Each semester, the LEAP Center partners with Princeton Review to offer a mock LSAT. This spring, we offered it on Saturday, April 27, and we had our largest turnout ever.
Fifty-four students signed up for the Mock LSAT, and 47 showed up, a pretty good showing for a Saturday event. The LEAP Center encourages all students interested in law school to take the Mock LSAT–early and often. The sooner students know about their score, the sooner they can work with us to develop an effective plan for improving their score.
For students thinking about law school, probably the most important factor is the LSAT, followed closely by GPA. The mean LSAT nationally is 151, with a low of 120 and a high of 180. Law schools have different expectations or standards for admission. Texas law schools have the following (approximate) average LSATs for their incoming class:
- University of TX: 165
- UH / SMU / Baylor: 160
- Texas A&M: 157
- Texas Tech: 155
- South Texas: 150
- St. Mary’s: 150
- UNT / TSU: 147
Our goal is to help students get the LSAT score they need for admission to their hoped-for law school.
The Mock LSAT is an actual LSAT, although certain implementation differences exist. In the official LSAT, for example, there are four sections, one experimental sections, and a writing section. On the Mock, no writing or experimental section is offered. Scores on the mock test tend to be a little higher than the real thing, simply because the (1) test isn’t quite as exhausting, and (2) there is less pressure.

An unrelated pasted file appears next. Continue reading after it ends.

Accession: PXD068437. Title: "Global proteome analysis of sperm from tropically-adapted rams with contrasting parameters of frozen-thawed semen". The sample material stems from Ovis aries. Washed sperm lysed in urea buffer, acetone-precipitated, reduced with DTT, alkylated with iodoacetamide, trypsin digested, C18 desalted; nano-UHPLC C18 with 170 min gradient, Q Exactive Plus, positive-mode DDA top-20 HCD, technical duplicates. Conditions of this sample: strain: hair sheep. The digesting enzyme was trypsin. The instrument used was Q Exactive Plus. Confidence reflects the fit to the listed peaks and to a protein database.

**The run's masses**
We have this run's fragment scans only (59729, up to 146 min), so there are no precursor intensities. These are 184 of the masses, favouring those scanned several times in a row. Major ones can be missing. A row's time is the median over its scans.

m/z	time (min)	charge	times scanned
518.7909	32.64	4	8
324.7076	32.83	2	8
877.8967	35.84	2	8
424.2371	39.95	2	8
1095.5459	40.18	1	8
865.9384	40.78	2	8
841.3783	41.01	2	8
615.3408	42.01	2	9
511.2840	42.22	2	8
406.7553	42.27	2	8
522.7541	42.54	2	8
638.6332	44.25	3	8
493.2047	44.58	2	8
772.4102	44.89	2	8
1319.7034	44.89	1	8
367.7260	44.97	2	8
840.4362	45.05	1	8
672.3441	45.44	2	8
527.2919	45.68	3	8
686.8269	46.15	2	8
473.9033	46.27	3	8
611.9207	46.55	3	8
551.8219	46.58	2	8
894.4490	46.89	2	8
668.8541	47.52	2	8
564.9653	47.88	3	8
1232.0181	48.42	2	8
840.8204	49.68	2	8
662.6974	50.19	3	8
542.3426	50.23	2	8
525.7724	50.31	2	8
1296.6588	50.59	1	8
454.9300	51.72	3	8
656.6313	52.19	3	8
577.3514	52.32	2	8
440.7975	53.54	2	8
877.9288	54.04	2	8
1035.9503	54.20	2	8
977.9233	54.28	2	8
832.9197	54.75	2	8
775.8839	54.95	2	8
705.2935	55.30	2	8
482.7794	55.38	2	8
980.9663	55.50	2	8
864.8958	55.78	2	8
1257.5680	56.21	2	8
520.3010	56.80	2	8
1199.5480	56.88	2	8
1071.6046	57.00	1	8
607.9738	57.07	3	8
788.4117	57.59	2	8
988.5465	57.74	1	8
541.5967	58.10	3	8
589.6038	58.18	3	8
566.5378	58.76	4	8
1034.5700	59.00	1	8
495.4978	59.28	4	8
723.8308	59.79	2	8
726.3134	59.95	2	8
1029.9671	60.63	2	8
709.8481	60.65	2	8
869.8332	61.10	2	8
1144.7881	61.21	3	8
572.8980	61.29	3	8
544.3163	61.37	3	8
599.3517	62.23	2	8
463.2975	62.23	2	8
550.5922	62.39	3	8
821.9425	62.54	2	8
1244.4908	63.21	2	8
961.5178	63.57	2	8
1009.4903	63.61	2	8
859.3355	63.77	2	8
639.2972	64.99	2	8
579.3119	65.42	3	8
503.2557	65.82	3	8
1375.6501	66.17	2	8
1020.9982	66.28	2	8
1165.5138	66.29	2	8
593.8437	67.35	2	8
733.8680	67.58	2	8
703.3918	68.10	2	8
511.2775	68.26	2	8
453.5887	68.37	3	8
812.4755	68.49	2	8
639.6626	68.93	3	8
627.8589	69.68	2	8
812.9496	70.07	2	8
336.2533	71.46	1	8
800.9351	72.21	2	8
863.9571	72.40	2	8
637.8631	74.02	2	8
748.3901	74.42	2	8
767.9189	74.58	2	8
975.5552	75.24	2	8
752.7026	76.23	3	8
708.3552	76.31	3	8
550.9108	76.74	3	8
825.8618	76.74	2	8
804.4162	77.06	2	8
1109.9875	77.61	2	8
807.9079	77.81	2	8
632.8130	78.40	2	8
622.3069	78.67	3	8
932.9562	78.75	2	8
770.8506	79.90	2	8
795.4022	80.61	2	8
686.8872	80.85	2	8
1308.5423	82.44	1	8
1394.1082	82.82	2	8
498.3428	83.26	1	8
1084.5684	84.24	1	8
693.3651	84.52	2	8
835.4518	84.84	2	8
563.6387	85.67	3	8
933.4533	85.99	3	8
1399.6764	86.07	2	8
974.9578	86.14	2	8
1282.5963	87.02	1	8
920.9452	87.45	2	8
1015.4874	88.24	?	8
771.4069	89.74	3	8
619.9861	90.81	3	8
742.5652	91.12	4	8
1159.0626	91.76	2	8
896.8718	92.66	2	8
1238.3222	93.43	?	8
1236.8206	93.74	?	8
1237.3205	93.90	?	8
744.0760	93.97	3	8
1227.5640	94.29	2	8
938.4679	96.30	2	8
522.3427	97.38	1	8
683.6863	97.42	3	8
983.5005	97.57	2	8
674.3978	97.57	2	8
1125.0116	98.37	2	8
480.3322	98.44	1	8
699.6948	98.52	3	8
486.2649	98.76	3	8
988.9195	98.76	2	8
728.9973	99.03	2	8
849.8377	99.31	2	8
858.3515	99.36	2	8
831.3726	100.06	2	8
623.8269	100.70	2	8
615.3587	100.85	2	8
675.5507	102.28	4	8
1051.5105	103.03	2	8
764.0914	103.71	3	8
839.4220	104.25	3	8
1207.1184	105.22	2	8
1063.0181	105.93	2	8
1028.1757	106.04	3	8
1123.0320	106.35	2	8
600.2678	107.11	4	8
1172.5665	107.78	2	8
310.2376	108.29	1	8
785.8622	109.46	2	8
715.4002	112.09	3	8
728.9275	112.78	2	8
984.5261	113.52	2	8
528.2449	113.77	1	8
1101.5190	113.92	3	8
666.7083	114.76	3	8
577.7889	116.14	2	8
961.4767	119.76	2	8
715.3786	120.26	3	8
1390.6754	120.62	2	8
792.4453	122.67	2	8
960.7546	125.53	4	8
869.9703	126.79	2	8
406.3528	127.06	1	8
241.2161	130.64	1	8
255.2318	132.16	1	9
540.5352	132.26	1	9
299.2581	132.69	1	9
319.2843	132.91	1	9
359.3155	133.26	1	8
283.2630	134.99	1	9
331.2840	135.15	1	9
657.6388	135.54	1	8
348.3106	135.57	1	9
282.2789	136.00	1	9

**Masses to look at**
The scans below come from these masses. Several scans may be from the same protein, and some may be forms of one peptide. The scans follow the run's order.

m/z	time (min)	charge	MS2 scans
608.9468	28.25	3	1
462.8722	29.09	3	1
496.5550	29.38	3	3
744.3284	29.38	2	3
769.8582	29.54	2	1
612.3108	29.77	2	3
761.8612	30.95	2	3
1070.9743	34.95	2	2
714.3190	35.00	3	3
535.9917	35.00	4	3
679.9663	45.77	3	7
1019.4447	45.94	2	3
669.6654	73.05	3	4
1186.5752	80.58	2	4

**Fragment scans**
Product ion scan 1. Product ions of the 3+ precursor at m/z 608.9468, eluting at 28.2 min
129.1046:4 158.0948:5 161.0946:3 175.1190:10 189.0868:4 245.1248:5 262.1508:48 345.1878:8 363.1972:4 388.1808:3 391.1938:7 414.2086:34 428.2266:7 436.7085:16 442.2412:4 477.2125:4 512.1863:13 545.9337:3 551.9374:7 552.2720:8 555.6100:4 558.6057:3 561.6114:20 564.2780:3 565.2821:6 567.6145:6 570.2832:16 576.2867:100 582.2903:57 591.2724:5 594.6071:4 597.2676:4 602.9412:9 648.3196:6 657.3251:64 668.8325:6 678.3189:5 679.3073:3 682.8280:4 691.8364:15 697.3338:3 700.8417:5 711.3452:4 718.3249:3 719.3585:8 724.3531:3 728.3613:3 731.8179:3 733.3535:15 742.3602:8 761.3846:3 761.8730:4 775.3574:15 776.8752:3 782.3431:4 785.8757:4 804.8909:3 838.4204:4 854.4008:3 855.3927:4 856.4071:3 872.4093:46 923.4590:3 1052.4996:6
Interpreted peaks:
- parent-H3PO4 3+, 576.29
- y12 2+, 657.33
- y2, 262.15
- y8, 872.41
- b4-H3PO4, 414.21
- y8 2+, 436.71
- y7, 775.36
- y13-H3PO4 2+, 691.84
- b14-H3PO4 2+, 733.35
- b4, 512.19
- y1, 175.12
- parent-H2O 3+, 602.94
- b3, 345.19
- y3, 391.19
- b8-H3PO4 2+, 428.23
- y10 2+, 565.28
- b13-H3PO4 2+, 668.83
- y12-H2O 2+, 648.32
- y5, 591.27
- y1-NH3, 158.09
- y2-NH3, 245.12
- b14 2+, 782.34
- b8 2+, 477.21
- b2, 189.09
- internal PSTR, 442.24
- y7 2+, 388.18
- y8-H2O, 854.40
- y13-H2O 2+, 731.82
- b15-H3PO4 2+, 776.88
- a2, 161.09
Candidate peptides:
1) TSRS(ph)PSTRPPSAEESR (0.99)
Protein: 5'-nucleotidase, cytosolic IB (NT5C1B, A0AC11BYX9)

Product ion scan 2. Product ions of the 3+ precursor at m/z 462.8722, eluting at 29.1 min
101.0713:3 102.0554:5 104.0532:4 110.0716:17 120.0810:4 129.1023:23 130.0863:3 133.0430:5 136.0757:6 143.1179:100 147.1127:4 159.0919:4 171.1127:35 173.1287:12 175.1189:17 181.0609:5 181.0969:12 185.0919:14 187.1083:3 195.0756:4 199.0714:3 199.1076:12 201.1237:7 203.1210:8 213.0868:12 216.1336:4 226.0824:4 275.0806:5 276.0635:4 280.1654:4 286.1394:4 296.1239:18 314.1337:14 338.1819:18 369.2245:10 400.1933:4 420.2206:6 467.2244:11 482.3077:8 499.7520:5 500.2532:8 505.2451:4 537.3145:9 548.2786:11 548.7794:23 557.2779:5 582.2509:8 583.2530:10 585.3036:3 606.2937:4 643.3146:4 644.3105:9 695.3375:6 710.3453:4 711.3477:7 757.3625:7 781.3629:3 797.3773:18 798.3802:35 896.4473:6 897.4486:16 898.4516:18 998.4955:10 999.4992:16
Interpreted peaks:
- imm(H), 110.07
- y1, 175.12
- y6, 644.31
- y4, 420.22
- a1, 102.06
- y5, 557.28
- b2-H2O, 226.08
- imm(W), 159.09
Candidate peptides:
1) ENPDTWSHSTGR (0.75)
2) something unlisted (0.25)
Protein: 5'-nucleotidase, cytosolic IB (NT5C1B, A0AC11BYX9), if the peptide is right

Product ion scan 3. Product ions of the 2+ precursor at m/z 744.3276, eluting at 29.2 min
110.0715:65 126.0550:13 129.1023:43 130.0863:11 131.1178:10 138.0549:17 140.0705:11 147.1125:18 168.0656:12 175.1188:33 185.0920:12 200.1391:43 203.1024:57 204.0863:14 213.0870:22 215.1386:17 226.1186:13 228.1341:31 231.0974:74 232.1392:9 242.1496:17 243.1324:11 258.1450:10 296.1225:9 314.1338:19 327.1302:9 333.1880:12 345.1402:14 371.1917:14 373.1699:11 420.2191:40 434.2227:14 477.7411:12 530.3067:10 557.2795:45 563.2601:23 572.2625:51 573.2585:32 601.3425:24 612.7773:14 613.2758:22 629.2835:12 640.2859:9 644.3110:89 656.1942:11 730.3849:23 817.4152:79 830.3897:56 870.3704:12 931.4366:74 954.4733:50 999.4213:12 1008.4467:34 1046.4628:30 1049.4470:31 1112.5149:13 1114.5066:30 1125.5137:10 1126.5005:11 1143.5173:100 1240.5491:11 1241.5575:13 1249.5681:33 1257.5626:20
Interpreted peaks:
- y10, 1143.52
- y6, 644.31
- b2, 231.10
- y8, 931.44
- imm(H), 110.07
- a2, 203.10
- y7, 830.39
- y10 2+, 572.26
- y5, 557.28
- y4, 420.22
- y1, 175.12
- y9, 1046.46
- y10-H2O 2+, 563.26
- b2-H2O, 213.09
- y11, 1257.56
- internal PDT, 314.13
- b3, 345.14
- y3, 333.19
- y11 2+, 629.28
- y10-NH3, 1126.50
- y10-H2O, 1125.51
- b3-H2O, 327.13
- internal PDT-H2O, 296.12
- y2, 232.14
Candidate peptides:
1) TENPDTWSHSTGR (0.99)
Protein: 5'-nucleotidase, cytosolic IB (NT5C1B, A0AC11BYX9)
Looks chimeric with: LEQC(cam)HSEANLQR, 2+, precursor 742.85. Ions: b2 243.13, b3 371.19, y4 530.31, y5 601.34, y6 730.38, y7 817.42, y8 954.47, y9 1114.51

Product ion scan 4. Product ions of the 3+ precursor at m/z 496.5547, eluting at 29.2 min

The Mock LSAT is one of many law-related activities that LEAP offers. In a typical year, for example, the LEAP Center offers: (1) 2 mock LSATs; (2) a mock Law class taught by STCL Professor, Val Ricks; (3) a law school visit (this semester, students visited Harvard Law); (4) eight pre-law society meetings, with speakers that included the District Attorney, County-Court-At-Law Judge Tracy Sorensen, and 10th Court of Appeals Chief Justice Tom Gray; (5) a 10th Court of Appeals appearance that includes three live hearings that students can attend, and (6) numerous special guest speakers, such as former Attorney General Alberto Gonzales. Perhaps it is no surprise then that, out of the 2,774 four-year Universities in the US, SHSU ranks in the top 110 nationally in what the law-school admissions council calls “law-school feeders.”
Part of this is also helping students improve their LSAT score, making it more likely that they will be accepted to law school. In the next couple of weeks, we’ll be awarding small scholarships for students registering for an LSAT Prep Course. We’ve also negotiated with Princeton Review so that they will offer a special rate on the LSAT Prep Course to our students. Students can find the SHSU rates at this link.
In addition, you can find the application to the LEAP Center/Pre-Law Society Scholarship here.